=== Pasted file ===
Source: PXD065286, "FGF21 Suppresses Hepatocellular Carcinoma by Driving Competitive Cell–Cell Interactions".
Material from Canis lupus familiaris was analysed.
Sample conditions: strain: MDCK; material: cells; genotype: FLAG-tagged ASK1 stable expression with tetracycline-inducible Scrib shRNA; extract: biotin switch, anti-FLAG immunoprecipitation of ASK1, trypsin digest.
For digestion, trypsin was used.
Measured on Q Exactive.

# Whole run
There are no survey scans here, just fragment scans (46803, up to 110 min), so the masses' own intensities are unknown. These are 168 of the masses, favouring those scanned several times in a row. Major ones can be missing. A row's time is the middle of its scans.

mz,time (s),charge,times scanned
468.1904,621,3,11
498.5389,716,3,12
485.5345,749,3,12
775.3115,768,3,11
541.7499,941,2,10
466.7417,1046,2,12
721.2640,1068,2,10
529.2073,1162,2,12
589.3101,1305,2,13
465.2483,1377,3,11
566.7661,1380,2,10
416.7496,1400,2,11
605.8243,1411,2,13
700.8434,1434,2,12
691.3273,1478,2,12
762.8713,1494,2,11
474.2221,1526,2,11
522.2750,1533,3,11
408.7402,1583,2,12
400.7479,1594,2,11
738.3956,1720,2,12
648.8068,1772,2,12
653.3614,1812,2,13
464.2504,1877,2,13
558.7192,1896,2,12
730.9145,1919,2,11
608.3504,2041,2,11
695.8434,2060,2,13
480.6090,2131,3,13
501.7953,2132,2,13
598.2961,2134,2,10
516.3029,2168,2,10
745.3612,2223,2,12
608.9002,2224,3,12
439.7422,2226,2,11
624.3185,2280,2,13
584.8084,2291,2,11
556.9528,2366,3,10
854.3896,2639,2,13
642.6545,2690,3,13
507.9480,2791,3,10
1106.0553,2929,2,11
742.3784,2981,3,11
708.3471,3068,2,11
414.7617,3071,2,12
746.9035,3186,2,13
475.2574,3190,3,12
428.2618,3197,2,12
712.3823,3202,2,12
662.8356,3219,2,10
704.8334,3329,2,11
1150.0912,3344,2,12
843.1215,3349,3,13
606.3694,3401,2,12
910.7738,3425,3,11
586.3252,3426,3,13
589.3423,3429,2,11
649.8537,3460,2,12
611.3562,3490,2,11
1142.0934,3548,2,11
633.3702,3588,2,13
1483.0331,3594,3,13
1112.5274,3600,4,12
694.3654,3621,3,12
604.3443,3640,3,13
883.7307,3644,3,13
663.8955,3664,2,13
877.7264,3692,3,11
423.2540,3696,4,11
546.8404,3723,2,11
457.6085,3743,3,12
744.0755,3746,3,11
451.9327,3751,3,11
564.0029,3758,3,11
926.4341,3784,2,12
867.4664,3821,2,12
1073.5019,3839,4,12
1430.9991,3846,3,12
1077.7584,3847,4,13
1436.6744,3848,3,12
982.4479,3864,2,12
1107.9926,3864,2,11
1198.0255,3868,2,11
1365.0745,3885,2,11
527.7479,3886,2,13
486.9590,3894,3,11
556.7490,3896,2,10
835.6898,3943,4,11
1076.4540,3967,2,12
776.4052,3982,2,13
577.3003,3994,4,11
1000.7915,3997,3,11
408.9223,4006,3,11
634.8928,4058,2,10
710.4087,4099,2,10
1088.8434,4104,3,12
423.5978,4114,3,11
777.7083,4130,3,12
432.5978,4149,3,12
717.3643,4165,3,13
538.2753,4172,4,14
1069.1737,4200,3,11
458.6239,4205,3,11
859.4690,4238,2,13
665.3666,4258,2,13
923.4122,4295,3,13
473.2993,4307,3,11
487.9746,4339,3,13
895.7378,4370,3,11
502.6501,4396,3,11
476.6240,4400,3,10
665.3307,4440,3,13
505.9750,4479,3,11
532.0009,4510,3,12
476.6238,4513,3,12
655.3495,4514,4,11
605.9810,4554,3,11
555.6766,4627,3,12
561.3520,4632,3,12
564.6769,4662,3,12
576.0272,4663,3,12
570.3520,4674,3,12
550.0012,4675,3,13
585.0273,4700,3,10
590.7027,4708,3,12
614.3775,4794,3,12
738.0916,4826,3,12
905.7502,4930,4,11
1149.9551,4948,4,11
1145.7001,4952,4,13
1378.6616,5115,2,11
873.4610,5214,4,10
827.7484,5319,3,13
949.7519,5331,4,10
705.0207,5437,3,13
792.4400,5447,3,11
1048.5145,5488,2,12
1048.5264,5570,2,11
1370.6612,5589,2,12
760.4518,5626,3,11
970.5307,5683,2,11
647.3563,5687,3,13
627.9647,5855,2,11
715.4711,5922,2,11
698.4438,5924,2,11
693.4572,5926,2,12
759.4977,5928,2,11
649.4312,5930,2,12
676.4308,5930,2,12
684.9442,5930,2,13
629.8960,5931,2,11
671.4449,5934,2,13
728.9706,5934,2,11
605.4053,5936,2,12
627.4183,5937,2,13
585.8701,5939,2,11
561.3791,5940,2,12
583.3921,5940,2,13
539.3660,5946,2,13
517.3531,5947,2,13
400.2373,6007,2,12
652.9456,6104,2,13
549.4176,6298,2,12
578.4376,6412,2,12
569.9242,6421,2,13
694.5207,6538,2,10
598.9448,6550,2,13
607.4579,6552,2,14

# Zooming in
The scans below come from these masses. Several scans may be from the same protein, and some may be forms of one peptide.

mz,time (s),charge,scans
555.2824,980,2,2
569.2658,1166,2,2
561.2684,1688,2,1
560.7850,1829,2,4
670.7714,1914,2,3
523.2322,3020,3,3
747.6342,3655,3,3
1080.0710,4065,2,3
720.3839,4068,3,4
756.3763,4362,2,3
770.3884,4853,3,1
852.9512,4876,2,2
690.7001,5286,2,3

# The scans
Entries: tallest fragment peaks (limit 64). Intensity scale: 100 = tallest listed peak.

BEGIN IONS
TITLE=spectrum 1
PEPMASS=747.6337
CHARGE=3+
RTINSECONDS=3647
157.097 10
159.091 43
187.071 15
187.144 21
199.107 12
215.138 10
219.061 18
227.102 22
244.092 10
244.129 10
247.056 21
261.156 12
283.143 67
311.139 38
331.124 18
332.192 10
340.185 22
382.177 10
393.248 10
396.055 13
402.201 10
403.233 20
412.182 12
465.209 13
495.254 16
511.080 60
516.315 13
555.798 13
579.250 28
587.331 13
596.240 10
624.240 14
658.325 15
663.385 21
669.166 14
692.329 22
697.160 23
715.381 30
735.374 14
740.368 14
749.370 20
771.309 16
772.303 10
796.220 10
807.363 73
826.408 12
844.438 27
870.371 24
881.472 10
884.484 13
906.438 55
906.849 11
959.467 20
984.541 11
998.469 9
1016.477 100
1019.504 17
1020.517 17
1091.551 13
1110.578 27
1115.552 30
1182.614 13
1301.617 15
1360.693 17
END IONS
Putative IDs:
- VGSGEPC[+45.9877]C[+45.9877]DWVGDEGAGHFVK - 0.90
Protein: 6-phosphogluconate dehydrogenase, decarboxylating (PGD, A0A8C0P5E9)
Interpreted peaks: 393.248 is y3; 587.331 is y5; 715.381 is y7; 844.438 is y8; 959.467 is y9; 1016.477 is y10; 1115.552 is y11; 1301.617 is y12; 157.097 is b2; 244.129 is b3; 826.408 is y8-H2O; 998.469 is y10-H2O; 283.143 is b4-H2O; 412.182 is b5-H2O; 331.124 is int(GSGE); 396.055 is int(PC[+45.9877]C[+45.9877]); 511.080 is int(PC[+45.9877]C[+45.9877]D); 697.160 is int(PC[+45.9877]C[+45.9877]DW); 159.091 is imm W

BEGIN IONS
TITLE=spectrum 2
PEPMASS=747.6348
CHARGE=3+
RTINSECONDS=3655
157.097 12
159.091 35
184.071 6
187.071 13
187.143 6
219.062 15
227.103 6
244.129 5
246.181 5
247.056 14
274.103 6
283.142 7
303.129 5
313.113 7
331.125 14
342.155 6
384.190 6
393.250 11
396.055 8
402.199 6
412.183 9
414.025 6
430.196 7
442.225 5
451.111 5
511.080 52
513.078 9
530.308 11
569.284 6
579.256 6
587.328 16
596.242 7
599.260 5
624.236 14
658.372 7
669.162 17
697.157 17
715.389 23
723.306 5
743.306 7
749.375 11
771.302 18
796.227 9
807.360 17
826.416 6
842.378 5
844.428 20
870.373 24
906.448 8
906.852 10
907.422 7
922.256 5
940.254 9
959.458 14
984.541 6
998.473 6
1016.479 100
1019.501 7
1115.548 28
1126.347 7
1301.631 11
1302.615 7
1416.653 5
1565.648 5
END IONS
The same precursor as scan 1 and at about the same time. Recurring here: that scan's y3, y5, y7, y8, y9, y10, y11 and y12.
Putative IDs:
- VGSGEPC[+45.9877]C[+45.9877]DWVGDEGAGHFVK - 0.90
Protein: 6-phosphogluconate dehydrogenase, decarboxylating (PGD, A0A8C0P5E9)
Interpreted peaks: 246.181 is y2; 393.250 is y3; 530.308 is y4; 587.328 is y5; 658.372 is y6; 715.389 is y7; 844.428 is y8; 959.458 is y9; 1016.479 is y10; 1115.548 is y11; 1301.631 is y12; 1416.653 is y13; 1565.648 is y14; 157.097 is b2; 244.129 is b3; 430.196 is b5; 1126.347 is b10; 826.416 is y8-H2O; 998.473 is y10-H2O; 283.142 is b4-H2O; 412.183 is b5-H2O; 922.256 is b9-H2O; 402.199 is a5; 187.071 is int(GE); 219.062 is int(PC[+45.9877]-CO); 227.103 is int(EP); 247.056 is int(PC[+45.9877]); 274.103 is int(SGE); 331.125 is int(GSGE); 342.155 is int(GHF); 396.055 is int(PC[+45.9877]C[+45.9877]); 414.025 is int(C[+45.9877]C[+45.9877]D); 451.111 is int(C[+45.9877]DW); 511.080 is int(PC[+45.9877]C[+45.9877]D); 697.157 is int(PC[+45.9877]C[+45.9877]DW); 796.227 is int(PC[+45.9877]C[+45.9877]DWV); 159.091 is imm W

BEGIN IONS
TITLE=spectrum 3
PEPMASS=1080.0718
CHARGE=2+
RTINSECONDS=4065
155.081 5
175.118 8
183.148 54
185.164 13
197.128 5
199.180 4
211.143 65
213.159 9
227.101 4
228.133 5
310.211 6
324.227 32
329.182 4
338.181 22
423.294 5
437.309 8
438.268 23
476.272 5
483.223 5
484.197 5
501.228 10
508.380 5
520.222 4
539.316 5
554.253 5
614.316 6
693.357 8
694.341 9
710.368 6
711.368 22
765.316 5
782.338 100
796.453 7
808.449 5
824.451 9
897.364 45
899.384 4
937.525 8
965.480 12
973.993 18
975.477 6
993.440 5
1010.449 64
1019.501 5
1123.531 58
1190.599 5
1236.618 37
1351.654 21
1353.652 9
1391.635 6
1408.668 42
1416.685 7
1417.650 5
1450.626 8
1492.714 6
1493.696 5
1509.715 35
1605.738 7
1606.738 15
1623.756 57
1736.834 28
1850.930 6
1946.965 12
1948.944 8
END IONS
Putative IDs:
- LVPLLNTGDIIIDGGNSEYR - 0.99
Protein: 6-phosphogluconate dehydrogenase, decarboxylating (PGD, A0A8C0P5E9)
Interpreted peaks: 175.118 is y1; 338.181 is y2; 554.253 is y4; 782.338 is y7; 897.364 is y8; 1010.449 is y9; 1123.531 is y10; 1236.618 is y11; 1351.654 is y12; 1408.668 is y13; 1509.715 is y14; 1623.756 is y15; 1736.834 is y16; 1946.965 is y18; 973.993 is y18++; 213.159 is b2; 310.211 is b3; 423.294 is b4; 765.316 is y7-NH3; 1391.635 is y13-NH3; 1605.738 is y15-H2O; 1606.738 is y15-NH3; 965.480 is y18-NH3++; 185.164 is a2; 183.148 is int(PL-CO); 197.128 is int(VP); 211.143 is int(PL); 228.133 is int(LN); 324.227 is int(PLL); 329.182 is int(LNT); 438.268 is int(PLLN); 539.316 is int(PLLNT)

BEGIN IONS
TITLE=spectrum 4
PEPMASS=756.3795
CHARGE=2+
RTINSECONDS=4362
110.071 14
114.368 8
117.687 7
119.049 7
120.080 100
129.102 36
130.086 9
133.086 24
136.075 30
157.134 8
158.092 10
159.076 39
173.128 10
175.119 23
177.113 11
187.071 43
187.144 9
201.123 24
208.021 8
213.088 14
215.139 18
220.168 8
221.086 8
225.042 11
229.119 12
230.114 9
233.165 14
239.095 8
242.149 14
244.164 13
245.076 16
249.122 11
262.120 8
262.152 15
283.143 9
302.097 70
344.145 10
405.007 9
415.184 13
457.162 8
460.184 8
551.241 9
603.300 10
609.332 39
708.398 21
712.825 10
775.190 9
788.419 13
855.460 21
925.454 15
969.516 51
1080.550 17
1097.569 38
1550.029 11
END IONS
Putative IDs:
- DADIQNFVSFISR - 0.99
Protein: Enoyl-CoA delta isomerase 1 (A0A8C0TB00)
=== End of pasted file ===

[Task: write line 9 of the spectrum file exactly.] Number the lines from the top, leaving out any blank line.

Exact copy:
468.1904,621,3,11